Having customers love the product is just part of product-market fit
Ann Miura-Ko is a co-founding partner at Floodgate, a seed-stage VC firm. A repeat member of the Forbes Midas List and the New York Times Top 20 Venture Capitalists Worldwide, she earned a PhD in math modeling of cybersecurity at Stanford University.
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Hi, I’m Ann.
I was one of the first investors in Lyft, Refinery29 and Xamarin. I’ve been on the Midas List for the past three years and was recently named on The New York Times’ list of The Top 20 Venture Capitalists. In 2008, I co-founded Floodgate, one of the first seed-stage VC funds in Silicon Valley. Unlike most funds, we invest exclusively in seed, making us experts in finding product-market fit and building a minimum viable company. Seed is fundamentally different from later stages, so we’ve made it more than a specialty: It’s all we do. Each of our partners sees thousands of companies every year before electing to invest in only the top three or four.
For the past 11 years, I’ve invested at the inception phase of startups. We’ve seen startups go wildly right (Lyft, Refinery29, Twitch, Xamarin) and wildly wrong. When I reflect on the failures, the root cause inevitably stems from misconceptions around the nature of product-market fit.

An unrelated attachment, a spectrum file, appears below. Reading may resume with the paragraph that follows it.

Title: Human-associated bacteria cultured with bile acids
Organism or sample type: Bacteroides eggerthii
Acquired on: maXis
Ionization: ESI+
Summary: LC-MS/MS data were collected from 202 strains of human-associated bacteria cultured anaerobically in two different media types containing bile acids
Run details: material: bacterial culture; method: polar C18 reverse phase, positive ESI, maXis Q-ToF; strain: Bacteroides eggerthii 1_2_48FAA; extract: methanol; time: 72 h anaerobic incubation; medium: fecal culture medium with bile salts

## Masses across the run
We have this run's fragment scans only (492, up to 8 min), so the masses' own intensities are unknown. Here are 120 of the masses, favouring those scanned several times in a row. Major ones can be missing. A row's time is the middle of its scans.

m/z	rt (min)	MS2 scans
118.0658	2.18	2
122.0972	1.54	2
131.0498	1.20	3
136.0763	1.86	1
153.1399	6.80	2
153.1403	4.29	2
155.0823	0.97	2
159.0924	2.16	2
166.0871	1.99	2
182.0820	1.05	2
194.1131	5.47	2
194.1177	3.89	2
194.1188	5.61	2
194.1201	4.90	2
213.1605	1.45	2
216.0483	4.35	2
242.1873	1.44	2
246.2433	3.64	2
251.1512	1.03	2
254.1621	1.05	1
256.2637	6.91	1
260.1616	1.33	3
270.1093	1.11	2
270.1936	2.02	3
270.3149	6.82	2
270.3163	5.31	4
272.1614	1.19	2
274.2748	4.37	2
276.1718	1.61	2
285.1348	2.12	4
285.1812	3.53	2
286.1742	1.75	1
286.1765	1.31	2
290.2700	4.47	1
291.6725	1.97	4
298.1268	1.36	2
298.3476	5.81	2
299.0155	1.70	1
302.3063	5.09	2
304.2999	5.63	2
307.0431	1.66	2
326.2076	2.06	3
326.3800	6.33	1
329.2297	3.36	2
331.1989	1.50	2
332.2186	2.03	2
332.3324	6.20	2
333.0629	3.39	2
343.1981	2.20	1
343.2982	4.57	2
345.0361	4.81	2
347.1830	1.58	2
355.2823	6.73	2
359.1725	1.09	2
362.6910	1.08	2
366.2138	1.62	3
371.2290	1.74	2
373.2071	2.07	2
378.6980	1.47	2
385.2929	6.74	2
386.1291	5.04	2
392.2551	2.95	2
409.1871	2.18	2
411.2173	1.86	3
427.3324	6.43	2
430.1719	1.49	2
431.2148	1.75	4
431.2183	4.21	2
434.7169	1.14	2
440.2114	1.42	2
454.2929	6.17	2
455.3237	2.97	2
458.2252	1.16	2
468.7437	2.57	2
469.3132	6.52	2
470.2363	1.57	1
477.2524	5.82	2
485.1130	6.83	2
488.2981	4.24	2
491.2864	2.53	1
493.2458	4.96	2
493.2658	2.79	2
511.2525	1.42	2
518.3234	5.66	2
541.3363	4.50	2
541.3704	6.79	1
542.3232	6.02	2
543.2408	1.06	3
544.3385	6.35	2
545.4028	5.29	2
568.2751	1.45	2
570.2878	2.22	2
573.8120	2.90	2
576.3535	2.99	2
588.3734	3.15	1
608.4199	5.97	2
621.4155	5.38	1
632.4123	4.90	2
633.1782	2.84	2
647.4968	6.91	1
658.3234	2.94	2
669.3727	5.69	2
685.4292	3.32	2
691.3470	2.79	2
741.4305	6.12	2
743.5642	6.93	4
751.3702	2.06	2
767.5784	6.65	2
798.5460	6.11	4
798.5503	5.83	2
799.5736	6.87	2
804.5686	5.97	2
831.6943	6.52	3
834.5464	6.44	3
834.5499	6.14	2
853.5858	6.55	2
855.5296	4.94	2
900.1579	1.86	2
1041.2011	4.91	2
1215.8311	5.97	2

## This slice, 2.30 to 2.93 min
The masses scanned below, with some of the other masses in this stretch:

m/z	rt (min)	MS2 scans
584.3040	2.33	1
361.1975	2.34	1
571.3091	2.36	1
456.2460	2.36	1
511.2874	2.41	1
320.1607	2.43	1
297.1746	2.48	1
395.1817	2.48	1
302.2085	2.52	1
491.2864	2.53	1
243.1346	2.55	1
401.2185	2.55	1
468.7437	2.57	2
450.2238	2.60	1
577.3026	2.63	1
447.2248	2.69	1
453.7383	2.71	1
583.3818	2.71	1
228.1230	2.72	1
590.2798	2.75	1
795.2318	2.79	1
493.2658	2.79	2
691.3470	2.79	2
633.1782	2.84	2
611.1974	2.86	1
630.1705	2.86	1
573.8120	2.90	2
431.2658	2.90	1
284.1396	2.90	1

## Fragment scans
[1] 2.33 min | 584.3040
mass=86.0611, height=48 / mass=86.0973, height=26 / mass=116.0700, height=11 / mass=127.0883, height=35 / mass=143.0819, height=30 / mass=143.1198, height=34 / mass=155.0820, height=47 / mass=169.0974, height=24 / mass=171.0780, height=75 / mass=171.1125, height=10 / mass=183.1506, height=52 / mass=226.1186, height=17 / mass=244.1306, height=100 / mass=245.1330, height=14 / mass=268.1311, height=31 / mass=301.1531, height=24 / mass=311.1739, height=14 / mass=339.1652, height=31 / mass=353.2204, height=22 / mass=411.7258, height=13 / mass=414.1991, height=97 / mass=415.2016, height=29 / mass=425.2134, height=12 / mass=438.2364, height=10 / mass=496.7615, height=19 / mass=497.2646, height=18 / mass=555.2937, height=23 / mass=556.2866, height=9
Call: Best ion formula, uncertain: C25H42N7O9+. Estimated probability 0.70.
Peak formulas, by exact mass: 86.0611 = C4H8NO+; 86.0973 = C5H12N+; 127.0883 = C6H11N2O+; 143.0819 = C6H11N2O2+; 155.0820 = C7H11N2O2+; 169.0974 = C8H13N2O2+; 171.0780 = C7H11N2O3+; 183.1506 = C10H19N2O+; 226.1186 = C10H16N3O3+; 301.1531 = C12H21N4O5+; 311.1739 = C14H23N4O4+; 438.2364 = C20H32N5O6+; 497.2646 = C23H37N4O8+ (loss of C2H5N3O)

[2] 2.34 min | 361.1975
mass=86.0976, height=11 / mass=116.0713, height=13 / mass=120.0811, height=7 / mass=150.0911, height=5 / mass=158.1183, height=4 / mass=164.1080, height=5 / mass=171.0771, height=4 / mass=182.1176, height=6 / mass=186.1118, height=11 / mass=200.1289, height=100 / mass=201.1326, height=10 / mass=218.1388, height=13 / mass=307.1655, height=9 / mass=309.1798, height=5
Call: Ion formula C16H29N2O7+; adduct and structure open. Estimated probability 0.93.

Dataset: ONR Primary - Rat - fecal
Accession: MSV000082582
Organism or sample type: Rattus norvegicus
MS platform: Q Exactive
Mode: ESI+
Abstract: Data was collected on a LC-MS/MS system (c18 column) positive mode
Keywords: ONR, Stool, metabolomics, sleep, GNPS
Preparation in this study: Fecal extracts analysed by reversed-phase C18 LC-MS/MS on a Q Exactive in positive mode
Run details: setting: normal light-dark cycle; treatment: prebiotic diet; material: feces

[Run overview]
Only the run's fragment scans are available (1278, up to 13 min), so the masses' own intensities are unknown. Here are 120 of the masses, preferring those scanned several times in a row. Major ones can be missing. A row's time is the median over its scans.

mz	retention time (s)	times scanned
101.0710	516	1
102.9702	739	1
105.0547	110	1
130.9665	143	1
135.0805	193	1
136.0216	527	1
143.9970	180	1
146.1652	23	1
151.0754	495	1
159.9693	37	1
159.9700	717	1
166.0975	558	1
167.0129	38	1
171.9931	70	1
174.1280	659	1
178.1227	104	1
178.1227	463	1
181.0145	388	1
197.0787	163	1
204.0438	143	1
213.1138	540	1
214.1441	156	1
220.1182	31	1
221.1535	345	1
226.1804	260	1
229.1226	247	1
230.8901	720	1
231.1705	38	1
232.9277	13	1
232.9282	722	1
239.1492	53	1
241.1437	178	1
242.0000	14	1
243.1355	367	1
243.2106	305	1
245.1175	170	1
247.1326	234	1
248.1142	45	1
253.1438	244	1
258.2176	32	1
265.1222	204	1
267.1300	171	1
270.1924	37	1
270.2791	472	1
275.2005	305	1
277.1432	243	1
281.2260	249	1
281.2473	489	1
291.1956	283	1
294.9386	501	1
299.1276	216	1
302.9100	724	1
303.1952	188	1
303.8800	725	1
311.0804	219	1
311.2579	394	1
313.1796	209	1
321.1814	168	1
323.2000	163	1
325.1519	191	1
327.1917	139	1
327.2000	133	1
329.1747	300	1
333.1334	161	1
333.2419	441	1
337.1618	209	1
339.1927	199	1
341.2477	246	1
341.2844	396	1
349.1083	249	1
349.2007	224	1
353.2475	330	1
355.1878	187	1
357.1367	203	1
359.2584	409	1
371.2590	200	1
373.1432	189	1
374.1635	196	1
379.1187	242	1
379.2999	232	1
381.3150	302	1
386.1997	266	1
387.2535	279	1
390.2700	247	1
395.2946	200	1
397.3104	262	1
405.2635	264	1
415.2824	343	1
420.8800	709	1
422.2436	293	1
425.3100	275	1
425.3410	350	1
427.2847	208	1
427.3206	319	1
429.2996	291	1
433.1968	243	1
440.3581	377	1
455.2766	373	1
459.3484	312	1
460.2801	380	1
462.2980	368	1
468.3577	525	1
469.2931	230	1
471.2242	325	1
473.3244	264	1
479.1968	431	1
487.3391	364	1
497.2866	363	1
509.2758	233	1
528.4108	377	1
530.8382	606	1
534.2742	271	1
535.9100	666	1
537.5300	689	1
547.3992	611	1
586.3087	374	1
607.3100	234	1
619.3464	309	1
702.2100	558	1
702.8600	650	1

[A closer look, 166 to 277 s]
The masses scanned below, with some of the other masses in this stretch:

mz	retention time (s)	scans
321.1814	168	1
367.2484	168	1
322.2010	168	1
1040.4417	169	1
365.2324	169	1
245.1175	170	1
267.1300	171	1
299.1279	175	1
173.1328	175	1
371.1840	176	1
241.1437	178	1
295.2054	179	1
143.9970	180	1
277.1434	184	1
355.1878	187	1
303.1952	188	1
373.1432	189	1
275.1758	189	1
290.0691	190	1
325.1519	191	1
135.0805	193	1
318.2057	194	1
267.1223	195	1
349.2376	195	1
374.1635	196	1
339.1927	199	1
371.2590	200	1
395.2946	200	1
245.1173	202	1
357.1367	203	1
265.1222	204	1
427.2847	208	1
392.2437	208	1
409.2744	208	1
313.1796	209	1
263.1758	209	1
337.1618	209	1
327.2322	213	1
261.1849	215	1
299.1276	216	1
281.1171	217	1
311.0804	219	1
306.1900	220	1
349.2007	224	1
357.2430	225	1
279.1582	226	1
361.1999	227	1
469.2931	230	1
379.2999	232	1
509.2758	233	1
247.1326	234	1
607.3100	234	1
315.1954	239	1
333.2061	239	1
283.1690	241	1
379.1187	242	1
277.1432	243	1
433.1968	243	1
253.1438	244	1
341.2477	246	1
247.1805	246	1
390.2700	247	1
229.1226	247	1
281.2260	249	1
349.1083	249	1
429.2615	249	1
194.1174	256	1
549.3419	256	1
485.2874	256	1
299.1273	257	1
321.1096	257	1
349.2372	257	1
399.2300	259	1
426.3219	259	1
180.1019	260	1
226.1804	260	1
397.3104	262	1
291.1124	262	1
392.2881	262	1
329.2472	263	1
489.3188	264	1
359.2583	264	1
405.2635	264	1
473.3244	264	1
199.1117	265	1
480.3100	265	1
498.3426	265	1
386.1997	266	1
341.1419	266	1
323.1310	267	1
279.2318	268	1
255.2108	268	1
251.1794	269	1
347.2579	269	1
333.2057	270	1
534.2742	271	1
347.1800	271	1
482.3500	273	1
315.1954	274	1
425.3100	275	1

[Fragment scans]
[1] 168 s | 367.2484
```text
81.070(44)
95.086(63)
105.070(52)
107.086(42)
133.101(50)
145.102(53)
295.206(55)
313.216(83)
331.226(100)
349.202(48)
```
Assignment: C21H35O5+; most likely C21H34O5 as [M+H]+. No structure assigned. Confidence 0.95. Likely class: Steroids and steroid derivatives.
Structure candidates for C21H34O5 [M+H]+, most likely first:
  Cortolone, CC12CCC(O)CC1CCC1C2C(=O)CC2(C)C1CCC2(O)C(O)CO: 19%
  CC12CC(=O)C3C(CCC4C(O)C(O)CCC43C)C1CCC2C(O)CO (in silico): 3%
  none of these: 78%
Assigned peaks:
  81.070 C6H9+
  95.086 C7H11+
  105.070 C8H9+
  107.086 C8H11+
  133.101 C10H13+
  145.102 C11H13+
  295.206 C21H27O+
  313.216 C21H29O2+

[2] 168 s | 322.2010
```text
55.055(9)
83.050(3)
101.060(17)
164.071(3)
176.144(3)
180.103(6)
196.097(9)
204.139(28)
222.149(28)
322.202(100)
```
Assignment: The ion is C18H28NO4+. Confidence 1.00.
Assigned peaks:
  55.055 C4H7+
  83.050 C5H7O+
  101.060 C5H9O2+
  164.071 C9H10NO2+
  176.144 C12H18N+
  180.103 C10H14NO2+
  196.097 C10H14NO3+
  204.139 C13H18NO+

The magic of product-market fit
Most successful entrepreneurs and VCs agree that product-market fit is the defining quality of an early-stage startup. Getting to product-market fit allows you to succeed even if you aren’t optimized on other fronts.
Most entrepreneurs conceptualize product-market fit as the point where some subset of customers love their product’s features. At Floodgate, we forensically analyzed companies that died and concluded this conceptualization is wrong. Many failing companies had features that customers loved. Some of these companies even had multiple beloved features! We discovered that having customers love the product is merely a part of product-market fit, not the entire thing. This raises the question: What were they lacking?